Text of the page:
New Delhi: President Pratibha Patil said on Thursday that the new government would revive economic growth and help millions of poor with higher spending and expansion of social programmes, despite fears of a growing fiscal gap.
Outlining the new Congress-led government’s policies after a resounding election win in May, the President said minority stakes in state-run firms would be sold in a move that could help fund spending.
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The government will also take steps to encourage foreign investment inflows, list shares of state-run firms and infuse more capital in banks to help boost economic growth which is at a six-year low.
“The current financial year is expected to see a slowing down of growth on account of the global recession,” Patil said in an address to Parliament.
“Our immediate priority must be to focus on management of the economy that will counter the effect of the global slowdown,” she added.
The main BSE index fell as much as 1.8% just after the speech, but quickly pared losses to less than 0.05% in mid-trade. Investors were disappointed about the lack of clear reforms in the speech.
“She has not said anything concrete about financial reform. The market was expecting something more specific, but the speech turned out to be a non-event,” Arun Kejriwal, a strategist at research firm KRIS, said.
Maintaining that the government will keep utmost vigil in the area of internal security, the President said a policy of zero-tolerance towards terrorism from whatever source it emanates will be pursued.
“Stern measures to handle insurgency and left wing extremism will be taken. Government has already prepared a detailed plan to address internal security challenges to be implemented in a time-bound manner,” she said.
Patil also promised that the government would continue to “constructively engage” with all groups that abjure violence in Northeast, Jammu and Kashmir and other parts of the country.
She said her government would seek to re-shape relationship with Pakistan depending on the sincerity of its actions to confront groups who launch terrorist attacks against India from its territory.
On the foreign policy front, Patil said the improvement of relations with major powers would be maintained.
“The transformation of our partnership with the United States of America will be taken forward. Our strategic partnership with Russia has grown over the years and we will seek to further consolidate it.”
She said the government will continue the sustained diplomatic efforts which produce qualitative changes in the relations since 2004. The multifaceted partnership with China will be expanded.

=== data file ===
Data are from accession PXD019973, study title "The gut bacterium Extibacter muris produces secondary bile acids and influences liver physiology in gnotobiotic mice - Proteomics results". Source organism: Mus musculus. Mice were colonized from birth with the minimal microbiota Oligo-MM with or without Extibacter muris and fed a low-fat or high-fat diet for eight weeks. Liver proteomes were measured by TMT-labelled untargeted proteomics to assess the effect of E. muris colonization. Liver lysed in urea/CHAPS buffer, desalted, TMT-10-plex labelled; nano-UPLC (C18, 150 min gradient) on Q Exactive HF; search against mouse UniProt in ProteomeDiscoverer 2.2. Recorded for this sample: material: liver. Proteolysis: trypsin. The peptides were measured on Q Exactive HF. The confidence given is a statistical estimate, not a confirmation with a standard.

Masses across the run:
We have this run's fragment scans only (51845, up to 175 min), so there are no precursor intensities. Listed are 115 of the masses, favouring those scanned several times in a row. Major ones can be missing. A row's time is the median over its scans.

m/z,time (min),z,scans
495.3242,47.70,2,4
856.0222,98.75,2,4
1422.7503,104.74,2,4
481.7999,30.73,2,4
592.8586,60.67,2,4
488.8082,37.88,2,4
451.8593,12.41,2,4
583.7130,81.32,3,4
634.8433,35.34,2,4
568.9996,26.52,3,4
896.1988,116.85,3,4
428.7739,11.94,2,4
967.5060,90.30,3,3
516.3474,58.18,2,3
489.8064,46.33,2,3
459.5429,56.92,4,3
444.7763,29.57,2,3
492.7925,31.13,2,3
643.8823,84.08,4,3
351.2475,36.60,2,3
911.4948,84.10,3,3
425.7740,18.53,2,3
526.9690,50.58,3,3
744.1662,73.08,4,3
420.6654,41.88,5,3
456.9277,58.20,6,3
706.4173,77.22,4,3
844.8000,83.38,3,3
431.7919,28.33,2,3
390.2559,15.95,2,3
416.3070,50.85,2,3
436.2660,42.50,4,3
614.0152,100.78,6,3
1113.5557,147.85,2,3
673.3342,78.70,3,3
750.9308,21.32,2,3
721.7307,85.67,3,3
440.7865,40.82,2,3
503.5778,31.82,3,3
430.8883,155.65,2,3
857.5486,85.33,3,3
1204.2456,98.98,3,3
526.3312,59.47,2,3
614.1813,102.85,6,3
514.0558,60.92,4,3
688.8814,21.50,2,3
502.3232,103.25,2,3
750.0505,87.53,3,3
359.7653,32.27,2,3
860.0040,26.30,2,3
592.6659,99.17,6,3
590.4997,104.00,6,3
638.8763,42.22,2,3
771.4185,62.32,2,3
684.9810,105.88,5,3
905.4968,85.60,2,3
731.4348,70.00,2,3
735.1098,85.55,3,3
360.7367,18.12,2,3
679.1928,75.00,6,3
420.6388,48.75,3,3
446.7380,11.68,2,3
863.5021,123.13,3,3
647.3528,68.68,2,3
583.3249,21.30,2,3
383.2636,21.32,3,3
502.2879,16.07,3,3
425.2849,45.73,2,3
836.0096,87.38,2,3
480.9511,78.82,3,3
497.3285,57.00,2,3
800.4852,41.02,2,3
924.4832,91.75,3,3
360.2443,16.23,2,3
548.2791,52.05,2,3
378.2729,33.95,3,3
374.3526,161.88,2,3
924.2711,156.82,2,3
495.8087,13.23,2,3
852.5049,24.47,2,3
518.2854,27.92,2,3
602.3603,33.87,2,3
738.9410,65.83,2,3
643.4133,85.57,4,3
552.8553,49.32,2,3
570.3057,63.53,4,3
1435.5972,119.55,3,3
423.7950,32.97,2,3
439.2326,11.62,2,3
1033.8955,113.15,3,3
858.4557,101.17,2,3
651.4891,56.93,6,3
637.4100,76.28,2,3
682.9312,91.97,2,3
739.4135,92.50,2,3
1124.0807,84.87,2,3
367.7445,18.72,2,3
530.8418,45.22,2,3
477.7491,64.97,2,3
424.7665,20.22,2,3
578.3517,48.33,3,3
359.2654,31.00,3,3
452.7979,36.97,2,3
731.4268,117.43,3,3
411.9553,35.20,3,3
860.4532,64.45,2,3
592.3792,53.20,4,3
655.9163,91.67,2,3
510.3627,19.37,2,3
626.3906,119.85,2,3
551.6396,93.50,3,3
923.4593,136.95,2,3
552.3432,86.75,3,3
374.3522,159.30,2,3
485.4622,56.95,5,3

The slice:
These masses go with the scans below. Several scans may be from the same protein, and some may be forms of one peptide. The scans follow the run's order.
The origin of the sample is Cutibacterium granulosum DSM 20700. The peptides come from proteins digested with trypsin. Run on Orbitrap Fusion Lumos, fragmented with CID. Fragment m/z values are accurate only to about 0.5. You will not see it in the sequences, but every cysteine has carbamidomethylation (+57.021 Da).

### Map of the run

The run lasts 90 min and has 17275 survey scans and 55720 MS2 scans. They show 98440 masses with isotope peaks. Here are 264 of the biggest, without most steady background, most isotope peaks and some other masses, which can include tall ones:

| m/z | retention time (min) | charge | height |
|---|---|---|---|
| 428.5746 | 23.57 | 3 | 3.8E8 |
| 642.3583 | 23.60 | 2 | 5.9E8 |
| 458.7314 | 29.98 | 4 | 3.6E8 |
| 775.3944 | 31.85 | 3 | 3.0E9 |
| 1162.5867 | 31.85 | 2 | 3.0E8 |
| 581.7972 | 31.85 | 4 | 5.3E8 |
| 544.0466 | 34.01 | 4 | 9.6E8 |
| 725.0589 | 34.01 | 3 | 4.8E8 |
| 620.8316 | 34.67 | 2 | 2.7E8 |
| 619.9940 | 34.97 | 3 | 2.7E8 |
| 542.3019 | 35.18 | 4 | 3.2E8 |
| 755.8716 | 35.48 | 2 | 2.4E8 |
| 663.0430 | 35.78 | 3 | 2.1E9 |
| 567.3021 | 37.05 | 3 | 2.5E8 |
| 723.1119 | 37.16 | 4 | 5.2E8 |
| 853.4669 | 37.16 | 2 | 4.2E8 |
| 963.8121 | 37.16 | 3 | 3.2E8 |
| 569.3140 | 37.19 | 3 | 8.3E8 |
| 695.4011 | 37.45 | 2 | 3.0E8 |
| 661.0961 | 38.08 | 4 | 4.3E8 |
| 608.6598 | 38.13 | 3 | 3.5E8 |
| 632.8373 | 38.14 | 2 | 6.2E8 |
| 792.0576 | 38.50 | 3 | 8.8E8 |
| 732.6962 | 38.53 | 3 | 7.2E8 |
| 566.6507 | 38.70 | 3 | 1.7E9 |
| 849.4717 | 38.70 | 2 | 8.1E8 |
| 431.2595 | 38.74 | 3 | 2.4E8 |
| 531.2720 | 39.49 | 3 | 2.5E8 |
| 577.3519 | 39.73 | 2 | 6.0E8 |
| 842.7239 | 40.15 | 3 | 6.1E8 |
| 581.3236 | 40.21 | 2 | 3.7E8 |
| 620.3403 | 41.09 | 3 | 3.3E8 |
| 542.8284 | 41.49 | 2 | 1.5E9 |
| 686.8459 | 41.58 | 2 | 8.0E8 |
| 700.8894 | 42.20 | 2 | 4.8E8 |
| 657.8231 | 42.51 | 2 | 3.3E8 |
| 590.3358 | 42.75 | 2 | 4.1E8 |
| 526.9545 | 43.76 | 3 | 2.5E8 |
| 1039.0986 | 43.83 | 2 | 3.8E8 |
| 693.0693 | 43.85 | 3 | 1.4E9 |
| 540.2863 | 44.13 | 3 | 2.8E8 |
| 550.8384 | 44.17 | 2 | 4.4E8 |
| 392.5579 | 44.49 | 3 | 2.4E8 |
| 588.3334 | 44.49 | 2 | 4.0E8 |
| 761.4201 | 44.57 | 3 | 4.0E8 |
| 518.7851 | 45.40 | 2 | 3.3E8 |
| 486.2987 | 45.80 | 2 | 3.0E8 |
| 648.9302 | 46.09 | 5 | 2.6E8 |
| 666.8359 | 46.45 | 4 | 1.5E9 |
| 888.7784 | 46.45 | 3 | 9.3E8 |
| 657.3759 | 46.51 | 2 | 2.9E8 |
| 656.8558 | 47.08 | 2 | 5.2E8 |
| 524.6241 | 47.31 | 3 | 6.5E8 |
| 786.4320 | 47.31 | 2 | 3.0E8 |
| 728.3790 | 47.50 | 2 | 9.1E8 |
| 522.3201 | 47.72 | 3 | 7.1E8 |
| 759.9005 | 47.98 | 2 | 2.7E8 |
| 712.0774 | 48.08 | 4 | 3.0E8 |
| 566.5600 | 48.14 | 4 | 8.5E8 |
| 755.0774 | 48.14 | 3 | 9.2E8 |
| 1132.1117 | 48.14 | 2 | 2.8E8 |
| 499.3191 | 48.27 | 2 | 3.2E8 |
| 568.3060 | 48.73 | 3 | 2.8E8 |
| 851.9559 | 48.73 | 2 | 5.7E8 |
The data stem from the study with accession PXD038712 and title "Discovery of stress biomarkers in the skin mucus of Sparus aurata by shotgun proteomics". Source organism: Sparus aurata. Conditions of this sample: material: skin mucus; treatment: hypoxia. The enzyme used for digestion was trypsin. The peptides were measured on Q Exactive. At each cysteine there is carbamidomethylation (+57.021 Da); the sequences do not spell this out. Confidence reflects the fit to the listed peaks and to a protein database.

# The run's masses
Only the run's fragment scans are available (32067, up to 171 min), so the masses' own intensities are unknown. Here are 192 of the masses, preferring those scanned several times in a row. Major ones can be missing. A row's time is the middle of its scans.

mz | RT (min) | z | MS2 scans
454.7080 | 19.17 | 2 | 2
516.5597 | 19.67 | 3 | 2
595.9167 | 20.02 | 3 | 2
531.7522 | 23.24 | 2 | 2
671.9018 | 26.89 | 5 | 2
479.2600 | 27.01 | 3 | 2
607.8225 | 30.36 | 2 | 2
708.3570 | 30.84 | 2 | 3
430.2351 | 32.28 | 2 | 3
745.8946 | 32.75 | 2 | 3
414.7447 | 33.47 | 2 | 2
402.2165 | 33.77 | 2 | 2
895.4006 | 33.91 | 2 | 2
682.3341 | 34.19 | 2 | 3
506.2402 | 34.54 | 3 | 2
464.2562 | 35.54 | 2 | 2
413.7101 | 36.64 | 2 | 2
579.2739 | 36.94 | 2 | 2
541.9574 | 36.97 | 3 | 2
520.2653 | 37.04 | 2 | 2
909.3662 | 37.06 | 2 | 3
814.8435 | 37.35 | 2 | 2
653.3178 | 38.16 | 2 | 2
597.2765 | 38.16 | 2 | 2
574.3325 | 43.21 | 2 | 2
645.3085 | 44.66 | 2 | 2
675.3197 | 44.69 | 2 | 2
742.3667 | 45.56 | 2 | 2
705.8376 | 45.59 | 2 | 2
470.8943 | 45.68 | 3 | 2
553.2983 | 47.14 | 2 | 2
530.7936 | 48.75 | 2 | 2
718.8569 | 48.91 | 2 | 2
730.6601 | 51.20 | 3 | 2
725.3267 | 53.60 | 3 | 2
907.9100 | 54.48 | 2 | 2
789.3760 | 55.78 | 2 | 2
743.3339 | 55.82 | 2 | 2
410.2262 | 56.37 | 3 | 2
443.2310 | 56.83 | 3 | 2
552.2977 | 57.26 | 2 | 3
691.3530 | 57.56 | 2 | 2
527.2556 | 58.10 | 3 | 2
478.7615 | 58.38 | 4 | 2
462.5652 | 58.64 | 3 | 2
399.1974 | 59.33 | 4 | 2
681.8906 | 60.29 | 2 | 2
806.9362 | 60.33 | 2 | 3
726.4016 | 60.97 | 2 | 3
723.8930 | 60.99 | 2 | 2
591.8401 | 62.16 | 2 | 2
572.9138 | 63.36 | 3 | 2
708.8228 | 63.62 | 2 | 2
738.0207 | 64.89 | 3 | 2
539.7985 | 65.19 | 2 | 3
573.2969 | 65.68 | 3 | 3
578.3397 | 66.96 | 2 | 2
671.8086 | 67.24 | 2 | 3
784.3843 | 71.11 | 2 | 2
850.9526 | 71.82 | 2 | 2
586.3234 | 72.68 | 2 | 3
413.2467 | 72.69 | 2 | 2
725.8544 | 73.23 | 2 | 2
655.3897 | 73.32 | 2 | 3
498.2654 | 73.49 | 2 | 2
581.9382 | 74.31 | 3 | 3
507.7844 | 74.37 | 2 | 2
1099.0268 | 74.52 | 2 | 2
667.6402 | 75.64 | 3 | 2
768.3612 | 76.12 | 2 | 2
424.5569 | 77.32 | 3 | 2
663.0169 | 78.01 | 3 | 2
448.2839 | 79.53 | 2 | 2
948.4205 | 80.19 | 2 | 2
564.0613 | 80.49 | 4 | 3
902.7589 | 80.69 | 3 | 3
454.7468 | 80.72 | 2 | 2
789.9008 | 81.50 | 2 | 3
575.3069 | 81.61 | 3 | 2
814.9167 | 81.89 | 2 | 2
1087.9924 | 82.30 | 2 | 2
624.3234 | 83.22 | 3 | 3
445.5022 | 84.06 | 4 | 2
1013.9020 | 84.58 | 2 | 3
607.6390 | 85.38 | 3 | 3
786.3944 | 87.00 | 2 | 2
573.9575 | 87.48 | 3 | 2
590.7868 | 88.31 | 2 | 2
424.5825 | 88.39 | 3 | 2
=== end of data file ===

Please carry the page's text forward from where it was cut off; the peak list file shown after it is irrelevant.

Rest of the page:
On Sri Lanka, Patil said India would support initiative which can lead to a permanent political solutions of the conflict there and ensure that all Sri Lankan communities especially Tamils feel secured and enjoy equal rights so that they can lead a life of dignity and self respect.
Patil said the government would expand programmes like the rural job scheme and enact a food security law to guarantee cheap grains for poor families.
“My government will ensure that the growth process is not only accelerated but also made socially and regionally more inclusive and equitable,” Patil said in a speech given a month ahead of the new government’s first budget.
The Congress’s re-election victory brought hopes that the ruling coalition would be able to move forward with reforms that had been shackled by its former communist allies in the last 2004-2009 government.
But the social schemes that underpin much of the Congress party’s support worry many investors, who would like to see more economic reforms such as privatizations and the opening up of the insurance and pensions sectors.
“Unless the government demonstrates a firm commitment to long term sustainability of fiscal programmes, just talking about various developmental programmes that would add further burden on the fiscal exchequer doesn’t give enough confidence,” said Rupa Rege Nitsure, chief economist at the Bank of Baroda in Mumbai.
The Indian economy grew 5.8% from a year earlier in January-March, matching the upwardly revised rate in the previous quarter. That was still the lowest in four years, but above analysts’ forecast of a 5.2% annual expansion.
The slowdown has seen inflation drop this year. Wholesale price inflation eased to 0.48% in the 12 months to 23 May, from previous week’s level of 0.61%, government data showed on Thursday.
The fiscal deficit for the 2008-09 fiscal year ended 31 March widened to 6.2% of gross domestic product, more than double the initial estimate of 2.5%.
The slowdown has dented revenues and stimulus packages have increased spending significantly, forcing the government to increase its market borrowings and raising speculation that it could use stake sales to fund the gap.
Illustration: Jayachandran / Mint